Jim and Margaret are in their late 60’s and have 2 children and 4 grandchildren.
They are concerned their estate may be liable to IHT following their deaths as their house is worth £350,000 and their joint savings total £120,000.
Jim and Margaret were civil servants and have a good pension in retirement so they do not need to supplement their income. They also don’t want to give away all their savings but would like to minimise their IHT liability and maximise the amount their family can inherit. They have not made any gifts in the last 7 years.
What IHT planning options may be suitable?
- They could make outright gifts of £6,000 each to utilise their annual exemption for IHT.
- They could also put £3,600 a year each into a UK registered pension scheme which they could use at a future date for supplementing income or even take 25% back without any income tax and the fund itself is exempt from IHT.
- They could invest a lump sum in a bond and wrap a loan trust around this. They will still retain the right to the capital but any growth will be immediately outside their estates for IHT. Should Jim and Margaret no longer want access to the repayment of the loan they could waive their entitlement to all or part of it, which would be a gift for IHT purposes.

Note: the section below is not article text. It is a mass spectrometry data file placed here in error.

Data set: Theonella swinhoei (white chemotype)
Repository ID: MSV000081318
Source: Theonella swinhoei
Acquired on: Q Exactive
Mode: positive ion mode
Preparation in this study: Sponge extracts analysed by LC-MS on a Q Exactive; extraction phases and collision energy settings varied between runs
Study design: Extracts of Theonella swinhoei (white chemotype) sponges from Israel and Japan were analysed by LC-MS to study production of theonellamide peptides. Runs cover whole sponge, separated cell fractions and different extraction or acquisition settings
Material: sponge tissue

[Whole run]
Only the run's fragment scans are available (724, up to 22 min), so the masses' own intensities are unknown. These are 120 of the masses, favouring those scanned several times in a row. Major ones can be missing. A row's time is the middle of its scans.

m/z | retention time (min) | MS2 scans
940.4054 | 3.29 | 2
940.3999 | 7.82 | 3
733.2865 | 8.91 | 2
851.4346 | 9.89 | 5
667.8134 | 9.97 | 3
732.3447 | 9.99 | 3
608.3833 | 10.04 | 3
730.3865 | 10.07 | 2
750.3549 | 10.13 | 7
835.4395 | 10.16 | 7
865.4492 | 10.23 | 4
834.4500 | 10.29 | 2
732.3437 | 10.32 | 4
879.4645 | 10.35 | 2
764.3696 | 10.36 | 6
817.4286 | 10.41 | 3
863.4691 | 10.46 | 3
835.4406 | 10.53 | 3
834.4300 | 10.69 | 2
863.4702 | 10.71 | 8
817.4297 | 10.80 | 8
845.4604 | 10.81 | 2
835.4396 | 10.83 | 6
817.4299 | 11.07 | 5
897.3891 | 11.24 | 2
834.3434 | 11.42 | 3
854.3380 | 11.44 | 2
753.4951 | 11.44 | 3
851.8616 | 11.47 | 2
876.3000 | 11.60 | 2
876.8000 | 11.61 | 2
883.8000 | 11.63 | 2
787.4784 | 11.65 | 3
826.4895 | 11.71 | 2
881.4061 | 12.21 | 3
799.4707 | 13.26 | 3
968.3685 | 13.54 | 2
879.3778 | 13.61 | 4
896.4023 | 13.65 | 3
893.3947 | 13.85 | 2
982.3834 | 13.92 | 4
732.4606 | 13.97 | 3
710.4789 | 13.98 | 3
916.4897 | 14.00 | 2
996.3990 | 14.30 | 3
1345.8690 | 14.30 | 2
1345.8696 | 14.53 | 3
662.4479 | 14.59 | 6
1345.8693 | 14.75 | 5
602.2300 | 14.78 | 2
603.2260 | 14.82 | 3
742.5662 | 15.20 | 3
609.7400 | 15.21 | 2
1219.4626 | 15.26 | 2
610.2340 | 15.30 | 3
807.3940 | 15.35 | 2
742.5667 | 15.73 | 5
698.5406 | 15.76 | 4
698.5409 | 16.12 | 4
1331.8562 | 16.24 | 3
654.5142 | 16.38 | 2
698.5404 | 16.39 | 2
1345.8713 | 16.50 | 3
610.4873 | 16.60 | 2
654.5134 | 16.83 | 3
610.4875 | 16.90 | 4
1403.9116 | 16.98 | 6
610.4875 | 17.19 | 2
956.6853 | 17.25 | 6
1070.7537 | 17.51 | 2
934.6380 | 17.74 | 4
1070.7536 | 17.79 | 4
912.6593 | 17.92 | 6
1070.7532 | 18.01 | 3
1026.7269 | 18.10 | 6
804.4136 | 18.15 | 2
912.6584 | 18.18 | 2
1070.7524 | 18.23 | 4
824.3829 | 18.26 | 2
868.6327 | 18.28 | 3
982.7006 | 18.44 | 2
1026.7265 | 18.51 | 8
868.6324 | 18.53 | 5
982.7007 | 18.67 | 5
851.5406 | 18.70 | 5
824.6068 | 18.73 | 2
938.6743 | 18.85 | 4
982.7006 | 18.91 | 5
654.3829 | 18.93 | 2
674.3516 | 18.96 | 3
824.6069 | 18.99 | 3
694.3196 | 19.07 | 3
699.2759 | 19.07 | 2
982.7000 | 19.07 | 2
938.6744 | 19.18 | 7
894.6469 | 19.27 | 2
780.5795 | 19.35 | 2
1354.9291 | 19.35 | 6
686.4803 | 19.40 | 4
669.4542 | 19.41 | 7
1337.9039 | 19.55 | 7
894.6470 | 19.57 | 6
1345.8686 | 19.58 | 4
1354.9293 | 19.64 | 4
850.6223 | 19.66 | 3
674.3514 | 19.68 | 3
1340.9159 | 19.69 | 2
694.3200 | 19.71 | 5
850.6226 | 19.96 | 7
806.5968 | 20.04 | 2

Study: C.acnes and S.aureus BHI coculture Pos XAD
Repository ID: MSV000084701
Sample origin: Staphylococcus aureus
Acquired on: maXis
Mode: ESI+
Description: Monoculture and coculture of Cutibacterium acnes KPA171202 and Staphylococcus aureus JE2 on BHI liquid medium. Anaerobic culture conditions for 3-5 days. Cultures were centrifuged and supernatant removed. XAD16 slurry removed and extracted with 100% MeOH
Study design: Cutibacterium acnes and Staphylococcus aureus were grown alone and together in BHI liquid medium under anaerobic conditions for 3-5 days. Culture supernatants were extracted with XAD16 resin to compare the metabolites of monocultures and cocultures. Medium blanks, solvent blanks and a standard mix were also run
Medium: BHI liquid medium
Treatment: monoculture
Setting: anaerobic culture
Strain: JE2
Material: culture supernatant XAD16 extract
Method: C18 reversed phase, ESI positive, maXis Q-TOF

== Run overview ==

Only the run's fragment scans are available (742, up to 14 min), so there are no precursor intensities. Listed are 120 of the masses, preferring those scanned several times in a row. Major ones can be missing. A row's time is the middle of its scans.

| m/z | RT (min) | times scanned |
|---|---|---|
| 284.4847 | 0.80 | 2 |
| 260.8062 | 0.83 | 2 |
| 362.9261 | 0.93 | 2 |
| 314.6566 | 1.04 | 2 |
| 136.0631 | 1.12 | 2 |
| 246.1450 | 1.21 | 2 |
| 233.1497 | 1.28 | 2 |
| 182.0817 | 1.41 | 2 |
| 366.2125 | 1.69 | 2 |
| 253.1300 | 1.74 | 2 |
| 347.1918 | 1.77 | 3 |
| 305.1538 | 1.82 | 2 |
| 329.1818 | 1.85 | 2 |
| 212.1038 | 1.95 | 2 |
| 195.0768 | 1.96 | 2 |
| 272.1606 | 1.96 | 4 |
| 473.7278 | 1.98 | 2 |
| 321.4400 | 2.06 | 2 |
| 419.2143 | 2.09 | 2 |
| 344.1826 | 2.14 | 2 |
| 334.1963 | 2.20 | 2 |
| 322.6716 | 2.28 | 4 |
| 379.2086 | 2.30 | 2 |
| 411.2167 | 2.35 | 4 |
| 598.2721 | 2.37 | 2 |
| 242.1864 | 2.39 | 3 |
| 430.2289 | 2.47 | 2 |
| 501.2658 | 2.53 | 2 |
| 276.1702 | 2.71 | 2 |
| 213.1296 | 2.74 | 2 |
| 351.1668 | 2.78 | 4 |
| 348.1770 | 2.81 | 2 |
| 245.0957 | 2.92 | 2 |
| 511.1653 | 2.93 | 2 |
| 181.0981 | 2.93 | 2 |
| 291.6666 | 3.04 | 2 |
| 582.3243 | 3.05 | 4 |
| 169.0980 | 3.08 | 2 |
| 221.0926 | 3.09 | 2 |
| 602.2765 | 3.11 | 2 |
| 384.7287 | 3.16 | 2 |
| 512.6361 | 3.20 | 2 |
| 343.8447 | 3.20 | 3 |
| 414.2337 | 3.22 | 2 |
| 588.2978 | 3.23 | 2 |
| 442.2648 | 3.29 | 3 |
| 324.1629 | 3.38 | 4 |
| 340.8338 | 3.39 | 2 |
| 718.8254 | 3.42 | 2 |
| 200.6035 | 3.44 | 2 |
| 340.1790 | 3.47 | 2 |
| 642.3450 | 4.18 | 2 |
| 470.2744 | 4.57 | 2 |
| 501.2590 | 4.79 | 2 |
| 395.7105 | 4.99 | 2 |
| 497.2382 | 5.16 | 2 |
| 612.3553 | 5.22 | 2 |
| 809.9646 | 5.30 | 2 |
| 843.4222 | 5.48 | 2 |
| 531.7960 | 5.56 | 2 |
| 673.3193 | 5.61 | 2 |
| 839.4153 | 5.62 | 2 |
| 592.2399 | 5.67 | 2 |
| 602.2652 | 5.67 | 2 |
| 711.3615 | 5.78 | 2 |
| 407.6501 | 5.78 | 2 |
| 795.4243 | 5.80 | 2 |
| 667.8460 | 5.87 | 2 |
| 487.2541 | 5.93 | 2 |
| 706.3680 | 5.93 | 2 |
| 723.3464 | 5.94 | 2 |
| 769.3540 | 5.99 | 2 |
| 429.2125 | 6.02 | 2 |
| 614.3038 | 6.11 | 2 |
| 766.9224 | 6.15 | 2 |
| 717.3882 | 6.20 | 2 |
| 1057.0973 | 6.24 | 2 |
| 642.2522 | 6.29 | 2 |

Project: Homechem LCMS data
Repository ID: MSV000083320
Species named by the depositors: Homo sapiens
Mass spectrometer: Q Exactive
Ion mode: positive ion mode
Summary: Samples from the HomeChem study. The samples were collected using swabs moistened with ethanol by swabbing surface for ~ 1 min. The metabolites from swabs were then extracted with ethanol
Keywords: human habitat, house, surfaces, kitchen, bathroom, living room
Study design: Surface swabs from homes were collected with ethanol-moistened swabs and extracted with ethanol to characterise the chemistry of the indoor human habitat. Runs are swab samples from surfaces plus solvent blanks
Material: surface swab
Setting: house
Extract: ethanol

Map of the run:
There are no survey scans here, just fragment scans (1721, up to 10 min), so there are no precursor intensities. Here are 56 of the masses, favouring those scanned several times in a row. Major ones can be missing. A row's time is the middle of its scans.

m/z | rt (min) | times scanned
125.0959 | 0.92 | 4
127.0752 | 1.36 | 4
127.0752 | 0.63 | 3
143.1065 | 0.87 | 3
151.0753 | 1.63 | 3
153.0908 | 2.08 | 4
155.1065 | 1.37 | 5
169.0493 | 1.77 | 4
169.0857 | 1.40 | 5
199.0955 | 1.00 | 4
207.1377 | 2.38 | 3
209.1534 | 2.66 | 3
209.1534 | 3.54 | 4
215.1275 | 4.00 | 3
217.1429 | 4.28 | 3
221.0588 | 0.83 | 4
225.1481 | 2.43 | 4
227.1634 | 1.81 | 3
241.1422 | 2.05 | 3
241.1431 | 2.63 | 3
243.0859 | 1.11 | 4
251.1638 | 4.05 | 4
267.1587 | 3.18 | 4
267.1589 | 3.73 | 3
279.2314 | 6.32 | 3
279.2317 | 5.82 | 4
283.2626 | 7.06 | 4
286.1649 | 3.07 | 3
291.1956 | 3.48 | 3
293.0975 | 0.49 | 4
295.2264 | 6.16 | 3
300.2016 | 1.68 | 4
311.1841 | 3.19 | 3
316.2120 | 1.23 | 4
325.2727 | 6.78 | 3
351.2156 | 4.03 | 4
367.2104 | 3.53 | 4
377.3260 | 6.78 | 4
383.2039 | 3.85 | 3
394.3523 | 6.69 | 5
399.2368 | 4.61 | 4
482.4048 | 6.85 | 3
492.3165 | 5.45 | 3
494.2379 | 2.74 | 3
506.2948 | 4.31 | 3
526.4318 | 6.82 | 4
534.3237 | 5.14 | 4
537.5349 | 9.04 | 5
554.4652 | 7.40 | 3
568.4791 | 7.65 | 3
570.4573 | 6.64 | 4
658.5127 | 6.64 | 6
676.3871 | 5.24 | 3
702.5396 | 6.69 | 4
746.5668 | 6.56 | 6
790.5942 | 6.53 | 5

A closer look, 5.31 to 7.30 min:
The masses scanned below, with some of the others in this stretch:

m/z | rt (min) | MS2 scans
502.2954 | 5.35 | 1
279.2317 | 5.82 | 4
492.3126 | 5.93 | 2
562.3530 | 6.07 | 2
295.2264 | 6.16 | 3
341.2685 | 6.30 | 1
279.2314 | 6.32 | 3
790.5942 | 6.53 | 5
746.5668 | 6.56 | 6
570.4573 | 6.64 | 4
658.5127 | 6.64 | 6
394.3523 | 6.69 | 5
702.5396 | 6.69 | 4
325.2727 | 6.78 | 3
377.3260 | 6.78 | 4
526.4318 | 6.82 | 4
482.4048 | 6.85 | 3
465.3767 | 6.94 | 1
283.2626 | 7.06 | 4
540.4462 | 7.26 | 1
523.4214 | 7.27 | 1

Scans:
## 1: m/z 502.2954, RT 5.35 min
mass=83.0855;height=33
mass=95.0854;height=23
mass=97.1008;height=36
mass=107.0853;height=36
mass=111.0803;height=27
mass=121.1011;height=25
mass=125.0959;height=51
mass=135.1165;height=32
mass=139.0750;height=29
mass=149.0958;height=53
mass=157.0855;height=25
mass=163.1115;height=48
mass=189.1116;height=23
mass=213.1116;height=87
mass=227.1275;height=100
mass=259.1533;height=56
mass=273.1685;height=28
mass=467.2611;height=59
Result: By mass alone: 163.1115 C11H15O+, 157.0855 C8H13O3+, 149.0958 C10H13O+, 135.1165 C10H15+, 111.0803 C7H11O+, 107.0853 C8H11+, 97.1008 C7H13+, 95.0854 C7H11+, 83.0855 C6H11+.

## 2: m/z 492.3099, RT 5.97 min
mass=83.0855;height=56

- Finally, depending on their health they could set up a Joint Life Last Death Guaranteed Whole of Life Term Assurance subject to a settlor excluded discretionary trust to cover the current IHT liability and request indexation. Premiums if paid from their pension income are likely to qualify for normal expenditure out of income exemption and therefore would not be chargeable lifetime transfers for IHT.
- If a number of gifting solutions are to be used, the chronological order of those gifts becomes relevant. In short, pension contributions and exempt transfers first, then loan trusts, Chargeable Lifetime Transfers then Potentially Exempt Transfers.